Sorry, there's an enormous controversy in numerous countries around the world - including France, Tunisia, Netherlands, Iran, Morocco, and England - about the clothing being worn by conservative Muslim women. In some Muslim countries and in Muslim schools in non-Muslim countries, even non-Muslim women are forced to wear head scarves and abayas. It would be hard to find a topic that's more politically loaded than hijab. Let's not be naive bunnies here, and allow ourselves to simply focus on the modesty aspects of hijab.


Thanks, Nene, it's always interesting to read about different takes on the same subject. Especially when the differences are underscored.

I am also in shock at the Bin Laden design, and I agree with Mary that it is very scary indeed. But more generally, I'm suspicious of justifications for modesty that focus only on the women (though obviously, I believe that their role is key).

I think Nene's question about avoiding attention from men is really crucial: how far do we take that? I'd like to see support for a single high standard instead of expecting the most from the women and the least from the men. If a man is staring at a woman wearing regular clothing, and making her feel uncomfortable, I think the man needs to be educated more than the woman needs to be further covered.

Now, I am coming from a Jewish perspective where modesty for both sexes is a vehicle for the soul to shine through. But I think people of all faiths could agree that modesty to enhance individuality vs. modesty to suppress individuality could not be further apart. Perhaps even further than modest vs. immodest dress, which often share "expressing individuality" as their goal.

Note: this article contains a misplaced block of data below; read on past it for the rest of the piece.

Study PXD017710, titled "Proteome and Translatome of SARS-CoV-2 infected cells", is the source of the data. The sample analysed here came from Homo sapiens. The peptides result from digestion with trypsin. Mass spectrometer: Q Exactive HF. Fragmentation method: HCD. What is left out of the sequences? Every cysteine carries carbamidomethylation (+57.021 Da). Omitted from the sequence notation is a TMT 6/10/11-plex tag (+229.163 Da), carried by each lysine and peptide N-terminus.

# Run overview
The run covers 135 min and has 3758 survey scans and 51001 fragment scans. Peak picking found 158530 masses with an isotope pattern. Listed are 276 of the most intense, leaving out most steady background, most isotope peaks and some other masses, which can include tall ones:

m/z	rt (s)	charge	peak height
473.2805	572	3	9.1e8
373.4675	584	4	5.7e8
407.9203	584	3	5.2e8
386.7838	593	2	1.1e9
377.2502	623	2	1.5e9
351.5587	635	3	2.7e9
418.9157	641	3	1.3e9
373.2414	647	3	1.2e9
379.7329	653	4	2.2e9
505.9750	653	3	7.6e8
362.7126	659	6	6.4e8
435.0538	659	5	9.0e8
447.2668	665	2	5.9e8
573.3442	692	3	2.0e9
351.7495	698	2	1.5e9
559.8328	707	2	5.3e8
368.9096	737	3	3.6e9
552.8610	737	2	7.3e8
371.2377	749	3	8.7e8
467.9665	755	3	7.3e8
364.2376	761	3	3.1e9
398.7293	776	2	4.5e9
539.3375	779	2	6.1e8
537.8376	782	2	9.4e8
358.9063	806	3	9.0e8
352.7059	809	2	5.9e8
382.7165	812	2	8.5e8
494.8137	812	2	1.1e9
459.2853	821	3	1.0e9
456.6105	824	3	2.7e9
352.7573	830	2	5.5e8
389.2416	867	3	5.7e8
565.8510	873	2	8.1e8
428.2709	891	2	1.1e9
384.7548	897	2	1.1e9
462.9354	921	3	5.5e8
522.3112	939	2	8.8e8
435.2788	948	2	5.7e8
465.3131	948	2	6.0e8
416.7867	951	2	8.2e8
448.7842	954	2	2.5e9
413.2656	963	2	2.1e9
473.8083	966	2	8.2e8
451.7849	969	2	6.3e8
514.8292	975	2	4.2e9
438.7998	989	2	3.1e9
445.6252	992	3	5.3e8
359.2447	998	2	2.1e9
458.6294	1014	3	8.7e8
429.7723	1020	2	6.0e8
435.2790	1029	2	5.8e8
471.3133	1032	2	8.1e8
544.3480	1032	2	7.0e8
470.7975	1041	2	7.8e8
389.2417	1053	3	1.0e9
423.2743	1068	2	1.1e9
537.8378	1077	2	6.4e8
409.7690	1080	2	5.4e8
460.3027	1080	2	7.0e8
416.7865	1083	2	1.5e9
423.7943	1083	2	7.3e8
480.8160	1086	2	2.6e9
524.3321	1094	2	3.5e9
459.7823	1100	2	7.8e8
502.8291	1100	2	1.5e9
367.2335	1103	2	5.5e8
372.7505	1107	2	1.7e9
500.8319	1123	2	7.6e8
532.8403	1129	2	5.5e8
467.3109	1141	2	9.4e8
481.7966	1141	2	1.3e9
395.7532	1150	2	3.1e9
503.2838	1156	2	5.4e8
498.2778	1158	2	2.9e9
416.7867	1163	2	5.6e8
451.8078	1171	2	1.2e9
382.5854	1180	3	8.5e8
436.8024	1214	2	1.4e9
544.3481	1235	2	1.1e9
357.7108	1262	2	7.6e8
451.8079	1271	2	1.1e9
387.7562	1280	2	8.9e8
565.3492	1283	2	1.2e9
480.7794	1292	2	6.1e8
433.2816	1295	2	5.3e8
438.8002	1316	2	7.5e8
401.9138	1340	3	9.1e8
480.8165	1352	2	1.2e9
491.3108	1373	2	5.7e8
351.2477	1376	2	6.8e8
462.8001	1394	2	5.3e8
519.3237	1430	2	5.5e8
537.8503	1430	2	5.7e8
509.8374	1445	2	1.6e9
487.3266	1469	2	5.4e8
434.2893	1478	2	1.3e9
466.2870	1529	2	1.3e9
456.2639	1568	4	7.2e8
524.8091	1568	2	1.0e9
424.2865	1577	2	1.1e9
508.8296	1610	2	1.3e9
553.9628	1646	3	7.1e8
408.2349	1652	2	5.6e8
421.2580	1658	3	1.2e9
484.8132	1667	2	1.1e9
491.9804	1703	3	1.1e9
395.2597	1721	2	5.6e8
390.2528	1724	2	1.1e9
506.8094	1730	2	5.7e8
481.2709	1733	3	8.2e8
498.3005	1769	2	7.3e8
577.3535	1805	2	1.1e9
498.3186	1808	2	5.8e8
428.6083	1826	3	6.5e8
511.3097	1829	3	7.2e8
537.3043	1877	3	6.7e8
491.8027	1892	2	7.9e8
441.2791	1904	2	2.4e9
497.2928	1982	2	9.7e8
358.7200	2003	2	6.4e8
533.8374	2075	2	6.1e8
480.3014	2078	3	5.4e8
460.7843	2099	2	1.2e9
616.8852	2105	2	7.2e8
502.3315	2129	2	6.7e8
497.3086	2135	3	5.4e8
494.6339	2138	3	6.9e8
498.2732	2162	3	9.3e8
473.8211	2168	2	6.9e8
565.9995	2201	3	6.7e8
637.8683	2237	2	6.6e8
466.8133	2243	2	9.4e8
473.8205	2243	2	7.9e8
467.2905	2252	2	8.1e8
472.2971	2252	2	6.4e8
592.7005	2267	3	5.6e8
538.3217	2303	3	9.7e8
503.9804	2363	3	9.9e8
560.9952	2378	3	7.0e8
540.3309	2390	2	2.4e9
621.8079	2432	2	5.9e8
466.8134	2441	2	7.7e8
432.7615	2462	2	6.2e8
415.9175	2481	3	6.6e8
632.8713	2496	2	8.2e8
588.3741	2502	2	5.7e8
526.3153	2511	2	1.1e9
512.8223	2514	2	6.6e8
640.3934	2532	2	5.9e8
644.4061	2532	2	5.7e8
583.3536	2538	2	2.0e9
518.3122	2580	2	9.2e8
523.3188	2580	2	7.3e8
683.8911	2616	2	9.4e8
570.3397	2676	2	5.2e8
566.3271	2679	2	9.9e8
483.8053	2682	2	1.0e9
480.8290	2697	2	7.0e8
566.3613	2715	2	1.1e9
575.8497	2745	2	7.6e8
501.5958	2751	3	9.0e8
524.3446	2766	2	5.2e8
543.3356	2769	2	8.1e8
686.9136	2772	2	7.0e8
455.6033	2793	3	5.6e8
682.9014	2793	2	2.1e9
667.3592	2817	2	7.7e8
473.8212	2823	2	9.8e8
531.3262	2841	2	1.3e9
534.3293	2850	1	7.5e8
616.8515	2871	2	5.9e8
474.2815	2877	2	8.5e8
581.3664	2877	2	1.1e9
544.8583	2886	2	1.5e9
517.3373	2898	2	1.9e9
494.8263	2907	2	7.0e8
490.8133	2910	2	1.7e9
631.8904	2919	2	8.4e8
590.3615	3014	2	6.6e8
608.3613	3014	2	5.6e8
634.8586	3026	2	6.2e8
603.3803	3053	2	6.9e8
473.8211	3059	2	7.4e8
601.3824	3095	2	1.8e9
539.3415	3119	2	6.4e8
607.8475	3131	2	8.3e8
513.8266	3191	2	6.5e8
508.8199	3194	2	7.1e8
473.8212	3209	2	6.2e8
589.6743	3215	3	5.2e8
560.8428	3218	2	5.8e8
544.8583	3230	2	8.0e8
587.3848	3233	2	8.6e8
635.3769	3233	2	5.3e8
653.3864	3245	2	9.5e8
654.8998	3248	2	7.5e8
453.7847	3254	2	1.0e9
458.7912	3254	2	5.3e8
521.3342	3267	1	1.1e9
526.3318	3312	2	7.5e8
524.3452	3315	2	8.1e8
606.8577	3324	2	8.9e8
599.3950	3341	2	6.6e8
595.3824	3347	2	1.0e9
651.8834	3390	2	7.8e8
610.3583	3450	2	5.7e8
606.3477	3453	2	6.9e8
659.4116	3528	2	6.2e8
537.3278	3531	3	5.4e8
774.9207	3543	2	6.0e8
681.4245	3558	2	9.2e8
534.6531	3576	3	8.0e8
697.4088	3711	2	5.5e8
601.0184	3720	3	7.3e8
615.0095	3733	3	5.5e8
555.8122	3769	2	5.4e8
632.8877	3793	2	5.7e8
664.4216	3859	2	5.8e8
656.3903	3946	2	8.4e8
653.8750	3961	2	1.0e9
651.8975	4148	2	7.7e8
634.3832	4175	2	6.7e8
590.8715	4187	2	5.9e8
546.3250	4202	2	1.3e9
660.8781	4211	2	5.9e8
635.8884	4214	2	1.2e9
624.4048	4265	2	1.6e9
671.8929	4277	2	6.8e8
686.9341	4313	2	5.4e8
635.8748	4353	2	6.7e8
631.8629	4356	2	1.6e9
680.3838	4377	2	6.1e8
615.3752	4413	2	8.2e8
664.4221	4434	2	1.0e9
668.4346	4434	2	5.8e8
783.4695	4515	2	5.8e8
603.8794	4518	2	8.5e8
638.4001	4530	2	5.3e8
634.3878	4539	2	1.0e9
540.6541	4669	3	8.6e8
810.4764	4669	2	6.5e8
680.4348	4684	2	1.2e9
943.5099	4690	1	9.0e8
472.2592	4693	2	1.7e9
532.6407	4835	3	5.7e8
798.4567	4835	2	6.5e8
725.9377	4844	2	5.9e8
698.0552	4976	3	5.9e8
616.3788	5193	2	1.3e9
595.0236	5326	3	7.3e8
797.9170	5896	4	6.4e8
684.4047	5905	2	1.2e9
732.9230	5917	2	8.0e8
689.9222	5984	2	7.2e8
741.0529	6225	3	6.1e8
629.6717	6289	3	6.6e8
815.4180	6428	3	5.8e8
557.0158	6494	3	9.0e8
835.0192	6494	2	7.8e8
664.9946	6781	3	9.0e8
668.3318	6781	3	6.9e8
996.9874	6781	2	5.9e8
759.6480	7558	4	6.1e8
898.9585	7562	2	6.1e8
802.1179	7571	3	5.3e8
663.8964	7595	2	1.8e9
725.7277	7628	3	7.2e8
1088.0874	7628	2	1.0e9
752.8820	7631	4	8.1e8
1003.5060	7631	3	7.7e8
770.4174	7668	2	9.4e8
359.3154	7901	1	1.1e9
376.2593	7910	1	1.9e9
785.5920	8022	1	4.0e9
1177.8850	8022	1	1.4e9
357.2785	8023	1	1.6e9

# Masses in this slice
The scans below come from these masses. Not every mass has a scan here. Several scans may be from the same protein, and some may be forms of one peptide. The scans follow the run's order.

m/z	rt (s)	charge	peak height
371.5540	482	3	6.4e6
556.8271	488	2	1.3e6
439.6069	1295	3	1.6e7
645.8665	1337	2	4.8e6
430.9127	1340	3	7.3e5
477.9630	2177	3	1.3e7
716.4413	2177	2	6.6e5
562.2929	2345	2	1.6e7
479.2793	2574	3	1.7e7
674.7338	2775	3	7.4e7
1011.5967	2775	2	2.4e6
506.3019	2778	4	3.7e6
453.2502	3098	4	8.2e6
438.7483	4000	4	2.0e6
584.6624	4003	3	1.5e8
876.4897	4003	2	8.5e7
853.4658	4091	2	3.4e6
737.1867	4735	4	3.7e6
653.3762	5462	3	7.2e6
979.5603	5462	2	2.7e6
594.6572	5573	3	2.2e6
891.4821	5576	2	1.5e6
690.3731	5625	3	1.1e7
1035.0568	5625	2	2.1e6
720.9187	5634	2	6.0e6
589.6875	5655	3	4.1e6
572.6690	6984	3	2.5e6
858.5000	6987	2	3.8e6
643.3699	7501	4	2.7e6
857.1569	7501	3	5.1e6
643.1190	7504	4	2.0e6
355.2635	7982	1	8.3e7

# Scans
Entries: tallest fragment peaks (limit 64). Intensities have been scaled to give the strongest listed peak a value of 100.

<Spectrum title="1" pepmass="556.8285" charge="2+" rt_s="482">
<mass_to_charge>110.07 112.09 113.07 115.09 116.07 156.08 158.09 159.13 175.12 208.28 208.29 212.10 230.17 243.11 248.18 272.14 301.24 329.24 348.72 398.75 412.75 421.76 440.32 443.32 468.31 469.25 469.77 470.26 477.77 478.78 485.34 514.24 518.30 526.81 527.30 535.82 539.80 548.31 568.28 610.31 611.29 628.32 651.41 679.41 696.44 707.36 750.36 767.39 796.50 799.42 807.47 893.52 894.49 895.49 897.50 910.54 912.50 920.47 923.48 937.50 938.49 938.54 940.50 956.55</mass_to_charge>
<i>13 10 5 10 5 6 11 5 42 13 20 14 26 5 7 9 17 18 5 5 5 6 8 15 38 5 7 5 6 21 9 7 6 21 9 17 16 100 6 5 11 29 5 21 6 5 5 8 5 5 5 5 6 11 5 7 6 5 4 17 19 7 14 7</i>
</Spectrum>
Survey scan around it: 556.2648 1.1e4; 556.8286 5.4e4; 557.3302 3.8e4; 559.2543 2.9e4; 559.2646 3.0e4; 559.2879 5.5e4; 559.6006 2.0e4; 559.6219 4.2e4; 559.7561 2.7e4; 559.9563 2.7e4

Liz - speaking as a Muslim woman (by way of some background, I'm a Wellesley graduate, currently working in the social development sector in Pakistan and a lurker on this blog), I think you bring out an interesting point. I'm not sure if I do have an answer for you - but I would like to point out that irrelevant of where Woman is in the world, she always struggles to be valued for her abilities, and to be seen beyond what her body represents. Given this struggle, I would have to agree that the focus should be, as Wendy points out, on modesty being required "from both sexes as a vehicle for the soul to shine through" (Wendy, thanks for sharing this!). While she highlights the Jewish tradition, I'd like to share that even the Muslim tradition - according to our faith (and not according to the cultures that stress female genital mutilation), modesty is incredibly important, with dress serving as one manifestation. Behavior is equally important - one of the most oft-quoted verses from the Qu'ran is:

"Say to the believing men that they should lower their gaze and guard their modesty; that will make for greater purity for them: and God is well aware of what they do. And say to the believing women that they should lower their gaze and guard their modesty…" (Qu'ran, 24: 30-31)."

An interesting point to note is that men are addressed *first* - and sadly, this is an injunction that many men do not follow, do not internalize.